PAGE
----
10 Jun Multiple Brain Microbleeds Linked To Cognitive Decline and Risk of Dementia
MedicalResearch.com Interview with:
Meike Vernooij, MD PhD
Radiology and Epidemiology
Neuroradiologist and head & neck radiologist
Rotterdam, The Netherlands
MedicalResearch.com: What is the background for this study? What are the main findings?
Dr. Vernooij: Background of this study was the fact that small brain bleeds, so-called cerebral microbleeds, are recognized increasingly as markers on brain scans of disease of the brain’s small vessels. In earlier years, microbleeds were demonstrated to be very frequent in patients with stroke, and also in persons with Alzheimer’s disease. Yet, our previous work indicated that microbleeds are not only common in patients, but are also frequently seen (in up to 1 in 5 individuals over age 45) in presumably healthy persons. Our main research question was therefore whether the presence of microbleeds on brain scans of asymptomatic, stroke-free and dementia-free individuals, was related to risk of cognitive decline and risk of dementia. We studied this in a population of > 4,800 persons whom we followed for nearly 6 years.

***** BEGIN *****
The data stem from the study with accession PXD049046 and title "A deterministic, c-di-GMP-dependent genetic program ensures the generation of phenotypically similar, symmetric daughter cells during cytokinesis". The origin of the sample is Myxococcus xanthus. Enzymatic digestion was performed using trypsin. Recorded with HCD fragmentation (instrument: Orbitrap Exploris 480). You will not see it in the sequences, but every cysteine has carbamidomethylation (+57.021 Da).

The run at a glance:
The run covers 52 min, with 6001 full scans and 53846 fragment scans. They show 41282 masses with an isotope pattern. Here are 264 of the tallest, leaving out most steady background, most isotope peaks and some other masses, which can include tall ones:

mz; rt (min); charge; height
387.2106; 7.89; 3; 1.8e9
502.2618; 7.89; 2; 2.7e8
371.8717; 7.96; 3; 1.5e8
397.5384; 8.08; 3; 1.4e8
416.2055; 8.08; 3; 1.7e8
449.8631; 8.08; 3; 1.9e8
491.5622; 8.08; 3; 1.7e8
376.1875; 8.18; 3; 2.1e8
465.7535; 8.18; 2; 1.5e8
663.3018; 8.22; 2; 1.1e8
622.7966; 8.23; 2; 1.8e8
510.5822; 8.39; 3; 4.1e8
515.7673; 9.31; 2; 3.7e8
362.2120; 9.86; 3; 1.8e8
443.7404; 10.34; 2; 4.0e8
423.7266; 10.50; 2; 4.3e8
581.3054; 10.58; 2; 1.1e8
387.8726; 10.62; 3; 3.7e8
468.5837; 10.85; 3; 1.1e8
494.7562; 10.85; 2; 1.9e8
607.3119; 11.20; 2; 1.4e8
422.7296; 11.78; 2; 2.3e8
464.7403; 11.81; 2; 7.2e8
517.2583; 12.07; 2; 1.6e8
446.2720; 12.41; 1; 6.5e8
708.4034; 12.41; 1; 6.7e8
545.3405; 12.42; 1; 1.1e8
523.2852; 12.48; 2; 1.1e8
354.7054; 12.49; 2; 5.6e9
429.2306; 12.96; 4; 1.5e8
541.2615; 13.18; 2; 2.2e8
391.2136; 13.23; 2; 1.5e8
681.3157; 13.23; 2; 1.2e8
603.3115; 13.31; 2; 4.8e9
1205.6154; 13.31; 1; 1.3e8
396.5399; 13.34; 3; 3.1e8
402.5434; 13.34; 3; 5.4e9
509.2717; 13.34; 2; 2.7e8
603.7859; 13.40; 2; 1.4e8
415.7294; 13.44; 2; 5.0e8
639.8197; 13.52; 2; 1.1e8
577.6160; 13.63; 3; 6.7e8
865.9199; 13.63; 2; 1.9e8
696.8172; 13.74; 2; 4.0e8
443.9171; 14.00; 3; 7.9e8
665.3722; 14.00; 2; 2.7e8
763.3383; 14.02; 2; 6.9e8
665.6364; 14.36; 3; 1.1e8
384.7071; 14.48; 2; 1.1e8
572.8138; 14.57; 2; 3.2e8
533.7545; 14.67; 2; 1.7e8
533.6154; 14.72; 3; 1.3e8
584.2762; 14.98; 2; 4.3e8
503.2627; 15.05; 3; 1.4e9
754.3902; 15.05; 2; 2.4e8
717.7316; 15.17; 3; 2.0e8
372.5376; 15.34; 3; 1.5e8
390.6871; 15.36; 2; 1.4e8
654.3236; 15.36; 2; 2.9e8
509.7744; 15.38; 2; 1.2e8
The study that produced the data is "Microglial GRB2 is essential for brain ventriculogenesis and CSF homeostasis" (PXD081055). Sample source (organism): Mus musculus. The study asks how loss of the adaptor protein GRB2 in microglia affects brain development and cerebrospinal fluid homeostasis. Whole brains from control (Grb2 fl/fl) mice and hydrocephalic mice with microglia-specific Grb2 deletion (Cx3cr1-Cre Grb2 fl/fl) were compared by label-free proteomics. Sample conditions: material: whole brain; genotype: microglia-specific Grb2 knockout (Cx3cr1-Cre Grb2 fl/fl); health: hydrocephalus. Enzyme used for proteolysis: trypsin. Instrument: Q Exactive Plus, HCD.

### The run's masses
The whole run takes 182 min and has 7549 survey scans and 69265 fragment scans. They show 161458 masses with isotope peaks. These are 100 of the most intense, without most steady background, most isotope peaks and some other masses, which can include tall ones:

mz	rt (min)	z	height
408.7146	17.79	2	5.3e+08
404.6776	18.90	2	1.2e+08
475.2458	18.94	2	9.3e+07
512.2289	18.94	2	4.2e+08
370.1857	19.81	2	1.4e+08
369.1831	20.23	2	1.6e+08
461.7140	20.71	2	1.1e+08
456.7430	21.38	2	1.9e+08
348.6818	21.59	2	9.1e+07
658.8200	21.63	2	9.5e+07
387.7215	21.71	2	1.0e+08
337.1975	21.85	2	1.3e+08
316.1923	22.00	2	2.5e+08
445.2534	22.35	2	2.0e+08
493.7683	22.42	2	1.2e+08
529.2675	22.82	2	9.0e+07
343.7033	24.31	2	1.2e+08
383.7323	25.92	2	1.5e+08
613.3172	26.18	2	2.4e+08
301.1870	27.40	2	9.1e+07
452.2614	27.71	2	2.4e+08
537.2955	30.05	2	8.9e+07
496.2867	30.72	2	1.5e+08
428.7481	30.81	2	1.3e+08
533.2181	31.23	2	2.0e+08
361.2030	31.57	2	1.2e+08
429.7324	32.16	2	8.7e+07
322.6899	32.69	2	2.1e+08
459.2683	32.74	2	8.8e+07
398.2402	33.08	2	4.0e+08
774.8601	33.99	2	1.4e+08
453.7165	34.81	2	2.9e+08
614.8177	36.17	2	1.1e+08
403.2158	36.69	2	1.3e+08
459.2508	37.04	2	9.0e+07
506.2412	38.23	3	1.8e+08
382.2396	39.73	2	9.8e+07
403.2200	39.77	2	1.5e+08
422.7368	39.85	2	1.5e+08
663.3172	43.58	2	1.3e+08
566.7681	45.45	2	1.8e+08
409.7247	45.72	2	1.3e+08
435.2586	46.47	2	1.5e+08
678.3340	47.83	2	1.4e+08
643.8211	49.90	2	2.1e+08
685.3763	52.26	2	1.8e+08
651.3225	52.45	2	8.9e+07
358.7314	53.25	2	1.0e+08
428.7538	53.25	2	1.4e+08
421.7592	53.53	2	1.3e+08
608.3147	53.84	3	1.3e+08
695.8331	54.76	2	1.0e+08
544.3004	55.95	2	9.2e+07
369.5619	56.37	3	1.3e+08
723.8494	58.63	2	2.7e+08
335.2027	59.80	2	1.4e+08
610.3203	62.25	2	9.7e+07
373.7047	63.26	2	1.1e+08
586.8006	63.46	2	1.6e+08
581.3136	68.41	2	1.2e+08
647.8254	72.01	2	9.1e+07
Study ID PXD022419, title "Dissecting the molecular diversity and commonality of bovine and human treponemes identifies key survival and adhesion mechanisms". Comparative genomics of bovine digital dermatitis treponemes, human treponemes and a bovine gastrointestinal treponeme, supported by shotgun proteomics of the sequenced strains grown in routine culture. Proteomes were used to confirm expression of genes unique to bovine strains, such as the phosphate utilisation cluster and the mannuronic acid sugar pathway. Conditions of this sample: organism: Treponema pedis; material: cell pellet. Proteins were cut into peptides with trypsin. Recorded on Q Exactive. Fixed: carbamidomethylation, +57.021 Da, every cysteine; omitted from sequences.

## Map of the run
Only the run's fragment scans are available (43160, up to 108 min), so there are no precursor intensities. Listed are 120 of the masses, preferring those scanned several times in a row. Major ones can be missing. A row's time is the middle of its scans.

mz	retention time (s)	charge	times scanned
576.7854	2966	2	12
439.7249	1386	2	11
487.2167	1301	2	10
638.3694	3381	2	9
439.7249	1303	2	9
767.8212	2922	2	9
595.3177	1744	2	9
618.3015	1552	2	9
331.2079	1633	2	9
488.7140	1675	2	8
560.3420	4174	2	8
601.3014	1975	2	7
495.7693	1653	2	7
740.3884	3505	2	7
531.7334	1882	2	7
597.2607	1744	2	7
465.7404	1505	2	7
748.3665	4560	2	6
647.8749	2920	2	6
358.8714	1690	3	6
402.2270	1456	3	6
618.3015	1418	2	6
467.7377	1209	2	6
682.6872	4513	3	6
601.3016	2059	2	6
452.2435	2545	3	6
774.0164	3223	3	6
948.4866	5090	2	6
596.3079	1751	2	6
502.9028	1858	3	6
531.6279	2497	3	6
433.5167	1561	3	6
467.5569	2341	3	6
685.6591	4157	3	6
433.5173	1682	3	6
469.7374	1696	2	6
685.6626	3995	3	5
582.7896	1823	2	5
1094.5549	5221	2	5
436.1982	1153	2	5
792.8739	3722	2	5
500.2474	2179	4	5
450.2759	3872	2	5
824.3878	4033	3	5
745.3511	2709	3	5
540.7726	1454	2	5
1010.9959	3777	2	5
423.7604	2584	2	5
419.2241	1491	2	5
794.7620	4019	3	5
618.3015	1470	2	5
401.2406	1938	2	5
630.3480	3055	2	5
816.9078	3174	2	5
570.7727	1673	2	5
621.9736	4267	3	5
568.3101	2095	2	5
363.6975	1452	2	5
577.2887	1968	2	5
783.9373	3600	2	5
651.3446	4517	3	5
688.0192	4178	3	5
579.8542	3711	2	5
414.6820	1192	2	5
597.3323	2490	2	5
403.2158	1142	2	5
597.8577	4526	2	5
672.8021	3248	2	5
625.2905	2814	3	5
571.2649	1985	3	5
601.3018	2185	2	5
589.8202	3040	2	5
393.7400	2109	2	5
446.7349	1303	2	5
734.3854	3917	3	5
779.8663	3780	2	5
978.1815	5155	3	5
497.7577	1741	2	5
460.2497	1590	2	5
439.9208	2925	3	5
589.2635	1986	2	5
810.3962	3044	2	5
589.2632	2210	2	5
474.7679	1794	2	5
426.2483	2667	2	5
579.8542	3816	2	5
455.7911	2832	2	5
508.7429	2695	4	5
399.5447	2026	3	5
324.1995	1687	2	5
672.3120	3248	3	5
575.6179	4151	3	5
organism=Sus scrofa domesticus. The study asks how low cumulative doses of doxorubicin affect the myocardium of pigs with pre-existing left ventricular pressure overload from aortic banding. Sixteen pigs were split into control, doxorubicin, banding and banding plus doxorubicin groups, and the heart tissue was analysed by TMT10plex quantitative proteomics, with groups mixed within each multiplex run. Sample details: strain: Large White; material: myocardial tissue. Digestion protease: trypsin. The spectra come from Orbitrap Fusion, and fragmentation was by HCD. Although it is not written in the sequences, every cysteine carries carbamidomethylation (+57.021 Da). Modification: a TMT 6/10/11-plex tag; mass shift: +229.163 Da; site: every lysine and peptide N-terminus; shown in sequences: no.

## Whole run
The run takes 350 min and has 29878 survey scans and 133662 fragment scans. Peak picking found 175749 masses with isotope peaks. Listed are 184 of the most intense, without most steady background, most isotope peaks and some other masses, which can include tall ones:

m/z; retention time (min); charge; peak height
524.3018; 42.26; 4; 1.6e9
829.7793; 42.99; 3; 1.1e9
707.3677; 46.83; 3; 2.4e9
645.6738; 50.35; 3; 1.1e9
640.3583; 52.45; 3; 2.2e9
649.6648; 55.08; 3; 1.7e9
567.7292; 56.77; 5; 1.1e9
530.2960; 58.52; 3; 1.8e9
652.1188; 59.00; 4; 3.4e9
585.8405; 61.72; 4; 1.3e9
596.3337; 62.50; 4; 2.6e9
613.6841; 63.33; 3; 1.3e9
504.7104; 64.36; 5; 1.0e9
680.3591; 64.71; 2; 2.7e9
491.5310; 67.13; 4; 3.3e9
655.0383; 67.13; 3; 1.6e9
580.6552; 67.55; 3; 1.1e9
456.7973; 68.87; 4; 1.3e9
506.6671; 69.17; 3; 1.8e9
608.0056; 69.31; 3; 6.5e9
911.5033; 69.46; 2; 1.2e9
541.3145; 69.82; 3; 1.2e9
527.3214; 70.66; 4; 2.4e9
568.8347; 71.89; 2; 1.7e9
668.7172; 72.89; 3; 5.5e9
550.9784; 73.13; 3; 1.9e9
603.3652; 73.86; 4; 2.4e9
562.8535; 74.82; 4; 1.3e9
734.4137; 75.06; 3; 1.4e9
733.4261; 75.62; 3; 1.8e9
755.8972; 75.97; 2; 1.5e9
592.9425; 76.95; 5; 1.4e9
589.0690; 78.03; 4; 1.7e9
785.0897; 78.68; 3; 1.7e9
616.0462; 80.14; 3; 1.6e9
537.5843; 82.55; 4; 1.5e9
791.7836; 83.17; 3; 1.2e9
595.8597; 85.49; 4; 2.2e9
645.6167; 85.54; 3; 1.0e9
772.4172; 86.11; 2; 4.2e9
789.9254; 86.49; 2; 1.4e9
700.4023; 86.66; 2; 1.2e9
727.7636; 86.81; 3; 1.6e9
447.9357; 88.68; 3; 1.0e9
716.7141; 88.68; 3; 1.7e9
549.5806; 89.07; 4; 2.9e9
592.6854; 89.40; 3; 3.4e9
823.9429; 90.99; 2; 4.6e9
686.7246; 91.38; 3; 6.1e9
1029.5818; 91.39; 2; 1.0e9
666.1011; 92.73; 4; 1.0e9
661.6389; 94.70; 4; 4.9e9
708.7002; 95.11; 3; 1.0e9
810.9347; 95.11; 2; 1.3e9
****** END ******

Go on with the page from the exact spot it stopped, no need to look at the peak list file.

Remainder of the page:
Our main findings are that presence of microbleeds, especially when multiple (esp > 4), relates to cognitive decline and risk of dementia, in particular Alzheimer’s disease.
MedicalResearch.com: What should readers take away from your report?
Dr. Vernooij: Our results indicate that microbleeds mark the presence of diffuse vascular and neurodegenerative brain damage.
MedicalResearch.com: What recommendations do you have for future research as a result of this study?
Dr. Vernooij: Future research should focus on exact mechanisms how microbleeds lead to dementia and cognitive decline, to identify possible preventive pathways.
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